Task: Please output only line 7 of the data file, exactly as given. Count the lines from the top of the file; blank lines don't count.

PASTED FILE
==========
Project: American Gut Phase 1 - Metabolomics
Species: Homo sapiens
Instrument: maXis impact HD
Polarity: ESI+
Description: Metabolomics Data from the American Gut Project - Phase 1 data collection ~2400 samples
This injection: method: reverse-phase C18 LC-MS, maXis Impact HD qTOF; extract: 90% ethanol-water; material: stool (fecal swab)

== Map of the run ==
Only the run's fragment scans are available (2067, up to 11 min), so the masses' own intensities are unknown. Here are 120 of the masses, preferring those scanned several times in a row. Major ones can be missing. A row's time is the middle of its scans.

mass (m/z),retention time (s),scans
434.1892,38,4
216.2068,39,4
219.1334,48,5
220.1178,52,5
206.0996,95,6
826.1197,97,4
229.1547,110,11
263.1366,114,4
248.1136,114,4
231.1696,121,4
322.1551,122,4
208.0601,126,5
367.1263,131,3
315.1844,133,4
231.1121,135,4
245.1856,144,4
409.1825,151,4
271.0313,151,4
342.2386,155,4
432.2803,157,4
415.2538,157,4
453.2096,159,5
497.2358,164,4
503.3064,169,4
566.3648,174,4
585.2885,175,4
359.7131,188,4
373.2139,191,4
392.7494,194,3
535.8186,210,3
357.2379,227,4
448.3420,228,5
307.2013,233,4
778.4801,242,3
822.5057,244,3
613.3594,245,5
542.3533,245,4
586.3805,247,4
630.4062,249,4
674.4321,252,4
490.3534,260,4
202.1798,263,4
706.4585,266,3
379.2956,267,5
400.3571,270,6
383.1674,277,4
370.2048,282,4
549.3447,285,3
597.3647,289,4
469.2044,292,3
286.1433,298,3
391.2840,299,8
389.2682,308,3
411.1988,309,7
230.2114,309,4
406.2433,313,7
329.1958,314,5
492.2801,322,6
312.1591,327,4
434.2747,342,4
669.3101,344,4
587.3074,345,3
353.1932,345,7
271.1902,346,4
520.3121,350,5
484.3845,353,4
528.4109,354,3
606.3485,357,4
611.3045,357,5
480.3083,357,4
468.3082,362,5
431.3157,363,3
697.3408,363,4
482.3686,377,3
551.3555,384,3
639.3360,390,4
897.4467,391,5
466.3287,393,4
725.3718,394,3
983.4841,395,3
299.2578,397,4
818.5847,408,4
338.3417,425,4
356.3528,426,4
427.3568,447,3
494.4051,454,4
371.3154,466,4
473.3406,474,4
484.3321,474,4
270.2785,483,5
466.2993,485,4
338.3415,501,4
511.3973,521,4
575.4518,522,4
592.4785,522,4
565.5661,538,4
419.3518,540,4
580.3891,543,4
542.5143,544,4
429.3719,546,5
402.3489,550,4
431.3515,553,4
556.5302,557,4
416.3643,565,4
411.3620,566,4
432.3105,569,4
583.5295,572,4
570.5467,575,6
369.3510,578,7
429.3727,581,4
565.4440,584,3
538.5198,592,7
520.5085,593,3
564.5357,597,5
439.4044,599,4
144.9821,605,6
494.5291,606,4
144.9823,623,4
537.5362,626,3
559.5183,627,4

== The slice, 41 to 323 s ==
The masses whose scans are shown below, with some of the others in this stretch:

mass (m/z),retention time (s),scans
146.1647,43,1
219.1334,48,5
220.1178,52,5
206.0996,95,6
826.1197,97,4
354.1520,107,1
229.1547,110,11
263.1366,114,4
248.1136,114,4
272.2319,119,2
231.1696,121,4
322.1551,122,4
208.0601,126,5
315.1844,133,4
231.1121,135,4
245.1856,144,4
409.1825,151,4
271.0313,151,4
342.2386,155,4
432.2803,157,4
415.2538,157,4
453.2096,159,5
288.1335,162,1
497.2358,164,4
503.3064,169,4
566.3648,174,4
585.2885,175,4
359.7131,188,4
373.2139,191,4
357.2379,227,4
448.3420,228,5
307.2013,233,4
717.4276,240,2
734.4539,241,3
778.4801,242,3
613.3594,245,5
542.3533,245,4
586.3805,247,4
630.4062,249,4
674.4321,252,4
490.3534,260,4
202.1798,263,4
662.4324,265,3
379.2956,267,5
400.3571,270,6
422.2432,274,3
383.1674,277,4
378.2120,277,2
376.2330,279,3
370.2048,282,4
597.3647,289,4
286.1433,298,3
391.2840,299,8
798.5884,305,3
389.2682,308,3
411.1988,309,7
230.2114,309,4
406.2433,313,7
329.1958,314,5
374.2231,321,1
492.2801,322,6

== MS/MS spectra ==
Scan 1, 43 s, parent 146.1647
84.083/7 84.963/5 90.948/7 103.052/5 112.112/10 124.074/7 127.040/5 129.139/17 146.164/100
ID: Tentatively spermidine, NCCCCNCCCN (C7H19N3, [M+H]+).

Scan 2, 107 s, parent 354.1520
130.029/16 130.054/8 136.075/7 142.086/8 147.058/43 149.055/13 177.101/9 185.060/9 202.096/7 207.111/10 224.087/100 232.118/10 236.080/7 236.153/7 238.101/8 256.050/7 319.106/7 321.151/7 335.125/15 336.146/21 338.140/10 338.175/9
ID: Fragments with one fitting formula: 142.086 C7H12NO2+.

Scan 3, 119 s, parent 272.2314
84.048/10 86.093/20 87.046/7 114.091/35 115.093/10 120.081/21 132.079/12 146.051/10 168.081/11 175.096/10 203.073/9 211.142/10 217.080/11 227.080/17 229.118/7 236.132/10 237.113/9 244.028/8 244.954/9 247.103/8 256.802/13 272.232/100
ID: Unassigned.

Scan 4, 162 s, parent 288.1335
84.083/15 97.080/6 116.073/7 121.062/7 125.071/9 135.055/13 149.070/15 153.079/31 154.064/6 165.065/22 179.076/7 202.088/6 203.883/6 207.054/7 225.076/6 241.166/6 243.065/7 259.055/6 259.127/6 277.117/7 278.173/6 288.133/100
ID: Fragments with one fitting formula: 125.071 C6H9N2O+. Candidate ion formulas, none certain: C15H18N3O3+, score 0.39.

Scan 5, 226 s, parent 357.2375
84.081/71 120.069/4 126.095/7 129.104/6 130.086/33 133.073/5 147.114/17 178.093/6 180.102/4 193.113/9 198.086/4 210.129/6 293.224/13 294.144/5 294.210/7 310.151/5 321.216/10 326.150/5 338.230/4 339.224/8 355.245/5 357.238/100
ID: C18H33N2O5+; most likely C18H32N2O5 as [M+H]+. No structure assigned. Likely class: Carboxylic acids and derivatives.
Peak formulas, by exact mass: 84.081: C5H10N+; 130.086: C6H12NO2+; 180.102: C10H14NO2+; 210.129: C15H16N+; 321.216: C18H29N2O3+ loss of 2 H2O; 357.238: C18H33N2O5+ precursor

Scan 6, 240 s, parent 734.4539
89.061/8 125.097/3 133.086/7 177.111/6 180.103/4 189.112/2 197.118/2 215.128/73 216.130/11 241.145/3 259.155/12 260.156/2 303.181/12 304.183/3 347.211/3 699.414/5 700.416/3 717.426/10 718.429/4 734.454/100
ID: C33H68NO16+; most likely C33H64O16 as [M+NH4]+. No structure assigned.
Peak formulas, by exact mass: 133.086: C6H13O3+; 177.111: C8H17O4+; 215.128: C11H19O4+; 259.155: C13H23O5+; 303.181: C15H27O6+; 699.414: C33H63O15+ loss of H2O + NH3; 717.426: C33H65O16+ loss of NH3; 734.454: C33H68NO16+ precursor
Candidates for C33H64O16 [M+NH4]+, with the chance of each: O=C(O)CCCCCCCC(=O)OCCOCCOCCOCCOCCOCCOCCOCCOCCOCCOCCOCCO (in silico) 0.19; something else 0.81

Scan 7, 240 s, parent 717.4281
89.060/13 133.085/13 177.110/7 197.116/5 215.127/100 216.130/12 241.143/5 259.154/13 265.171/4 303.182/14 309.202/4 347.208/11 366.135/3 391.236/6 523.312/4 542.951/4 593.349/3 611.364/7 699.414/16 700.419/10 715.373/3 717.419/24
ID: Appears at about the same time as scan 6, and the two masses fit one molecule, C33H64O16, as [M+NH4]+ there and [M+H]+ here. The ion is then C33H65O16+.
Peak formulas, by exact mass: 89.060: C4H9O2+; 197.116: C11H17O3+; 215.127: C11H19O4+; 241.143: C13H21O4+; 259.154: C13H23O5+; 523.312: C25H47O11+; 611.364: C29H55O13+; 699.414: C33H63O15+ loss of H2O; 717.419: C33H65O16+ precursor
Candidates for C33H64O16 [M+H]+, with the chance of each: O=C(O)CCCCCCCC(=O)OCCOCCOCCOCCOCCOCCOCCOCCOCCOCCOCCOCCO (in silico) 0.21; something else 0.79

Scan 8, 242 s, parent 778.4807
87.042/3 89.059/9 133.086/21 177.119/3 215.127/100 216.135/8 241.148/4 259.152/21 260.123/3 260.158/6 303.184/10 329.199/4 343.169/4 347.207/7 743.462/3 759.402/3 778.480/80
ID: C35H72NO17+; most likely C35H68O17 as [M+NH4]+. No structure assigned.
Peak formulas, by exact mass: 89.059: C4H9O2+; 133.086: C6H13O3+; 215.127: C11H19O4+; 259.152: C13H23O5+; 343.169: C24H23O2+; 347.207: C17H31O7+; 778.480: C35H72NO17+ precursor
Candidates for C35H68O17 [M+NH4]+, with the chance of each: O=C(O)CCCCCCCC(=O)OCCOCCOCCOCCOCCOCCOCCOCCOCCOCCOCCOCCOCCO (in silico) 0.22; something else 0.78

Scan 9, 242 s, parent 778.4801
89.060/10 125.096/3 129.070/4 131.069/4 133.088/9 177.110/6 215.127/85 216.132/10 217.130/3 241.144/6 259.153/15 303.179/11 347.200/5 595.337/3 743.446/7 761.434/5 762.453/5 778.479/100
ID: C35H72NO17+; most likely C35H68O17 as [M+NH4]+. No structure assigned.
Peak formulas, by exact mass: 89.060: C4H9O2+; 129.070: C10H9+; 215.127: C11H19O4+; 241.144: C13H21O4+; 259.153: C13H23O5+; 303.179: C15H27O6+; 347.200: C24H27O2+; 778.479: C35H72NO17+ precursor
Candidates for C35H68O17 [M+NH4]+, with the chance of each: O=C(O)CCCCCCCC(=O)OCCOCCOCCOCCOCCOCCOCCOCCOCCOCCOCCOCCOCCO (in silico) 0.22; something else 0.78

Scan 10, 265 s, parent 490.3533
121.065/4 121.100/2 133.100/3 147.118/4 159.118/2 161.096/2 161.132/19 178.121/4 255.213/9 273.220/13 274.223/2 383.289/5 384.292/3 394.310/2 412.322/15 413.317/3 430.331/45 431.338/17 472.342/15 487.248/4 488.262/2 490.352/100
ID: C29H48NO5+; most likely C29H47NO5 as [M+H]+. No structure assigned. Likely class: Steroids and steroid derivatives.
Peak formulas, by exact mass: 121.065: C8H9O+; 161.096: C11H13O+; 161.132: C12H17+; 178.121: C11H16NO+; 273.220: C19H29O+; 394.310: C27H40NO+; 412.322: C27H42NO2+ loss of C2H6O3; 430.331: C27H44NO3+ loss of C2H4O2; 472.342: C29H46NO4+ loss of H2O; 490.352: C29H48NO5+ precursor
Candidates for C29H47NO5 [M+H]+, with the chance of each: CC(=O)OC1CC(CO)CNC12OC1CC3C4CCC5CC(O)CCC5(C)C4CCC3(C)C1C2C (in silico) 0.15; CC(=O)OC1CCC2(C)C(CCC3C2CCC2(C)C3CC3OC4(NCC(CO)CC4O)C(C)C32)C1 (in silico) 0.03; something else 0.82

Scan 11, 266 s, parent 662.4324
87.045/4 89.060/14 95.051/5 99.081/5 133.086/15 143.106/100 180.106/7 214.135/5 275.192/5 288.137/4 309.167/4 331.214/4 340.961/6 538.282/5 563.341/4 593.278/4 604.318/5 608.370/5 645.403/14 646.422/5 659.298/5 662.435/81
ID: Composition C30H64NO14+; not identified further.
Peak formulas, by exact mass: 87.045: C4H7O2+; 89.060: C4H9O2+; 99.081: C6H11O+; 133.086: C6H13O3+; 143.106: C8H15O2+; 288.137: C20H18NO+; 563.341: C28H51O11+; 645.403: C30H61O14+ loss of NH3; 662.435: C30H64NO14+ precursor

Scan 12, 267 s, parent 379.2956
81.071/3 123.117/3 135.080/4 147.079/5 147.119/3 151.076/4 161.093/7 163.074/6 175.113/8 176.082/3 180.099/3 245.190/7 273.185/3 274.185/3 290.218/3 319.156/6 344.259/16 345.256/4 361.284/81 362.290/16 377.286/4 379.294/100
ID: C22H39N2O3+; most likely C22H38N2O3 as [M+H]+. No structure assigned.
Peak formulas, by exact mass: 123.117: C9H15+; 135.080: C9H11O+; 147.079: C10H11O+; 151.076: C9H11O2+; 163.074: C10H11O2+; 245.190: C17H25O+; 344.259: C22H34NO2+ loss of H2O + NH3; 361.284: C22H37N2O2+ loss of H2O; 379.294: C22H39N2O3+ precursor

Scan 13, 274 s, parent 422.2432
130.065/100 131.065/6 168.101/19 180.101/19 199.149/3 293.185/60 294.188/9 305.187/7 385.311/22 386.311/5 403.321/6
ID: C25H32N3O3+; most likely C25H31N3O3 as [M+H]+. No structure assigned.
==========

== Map of the run ==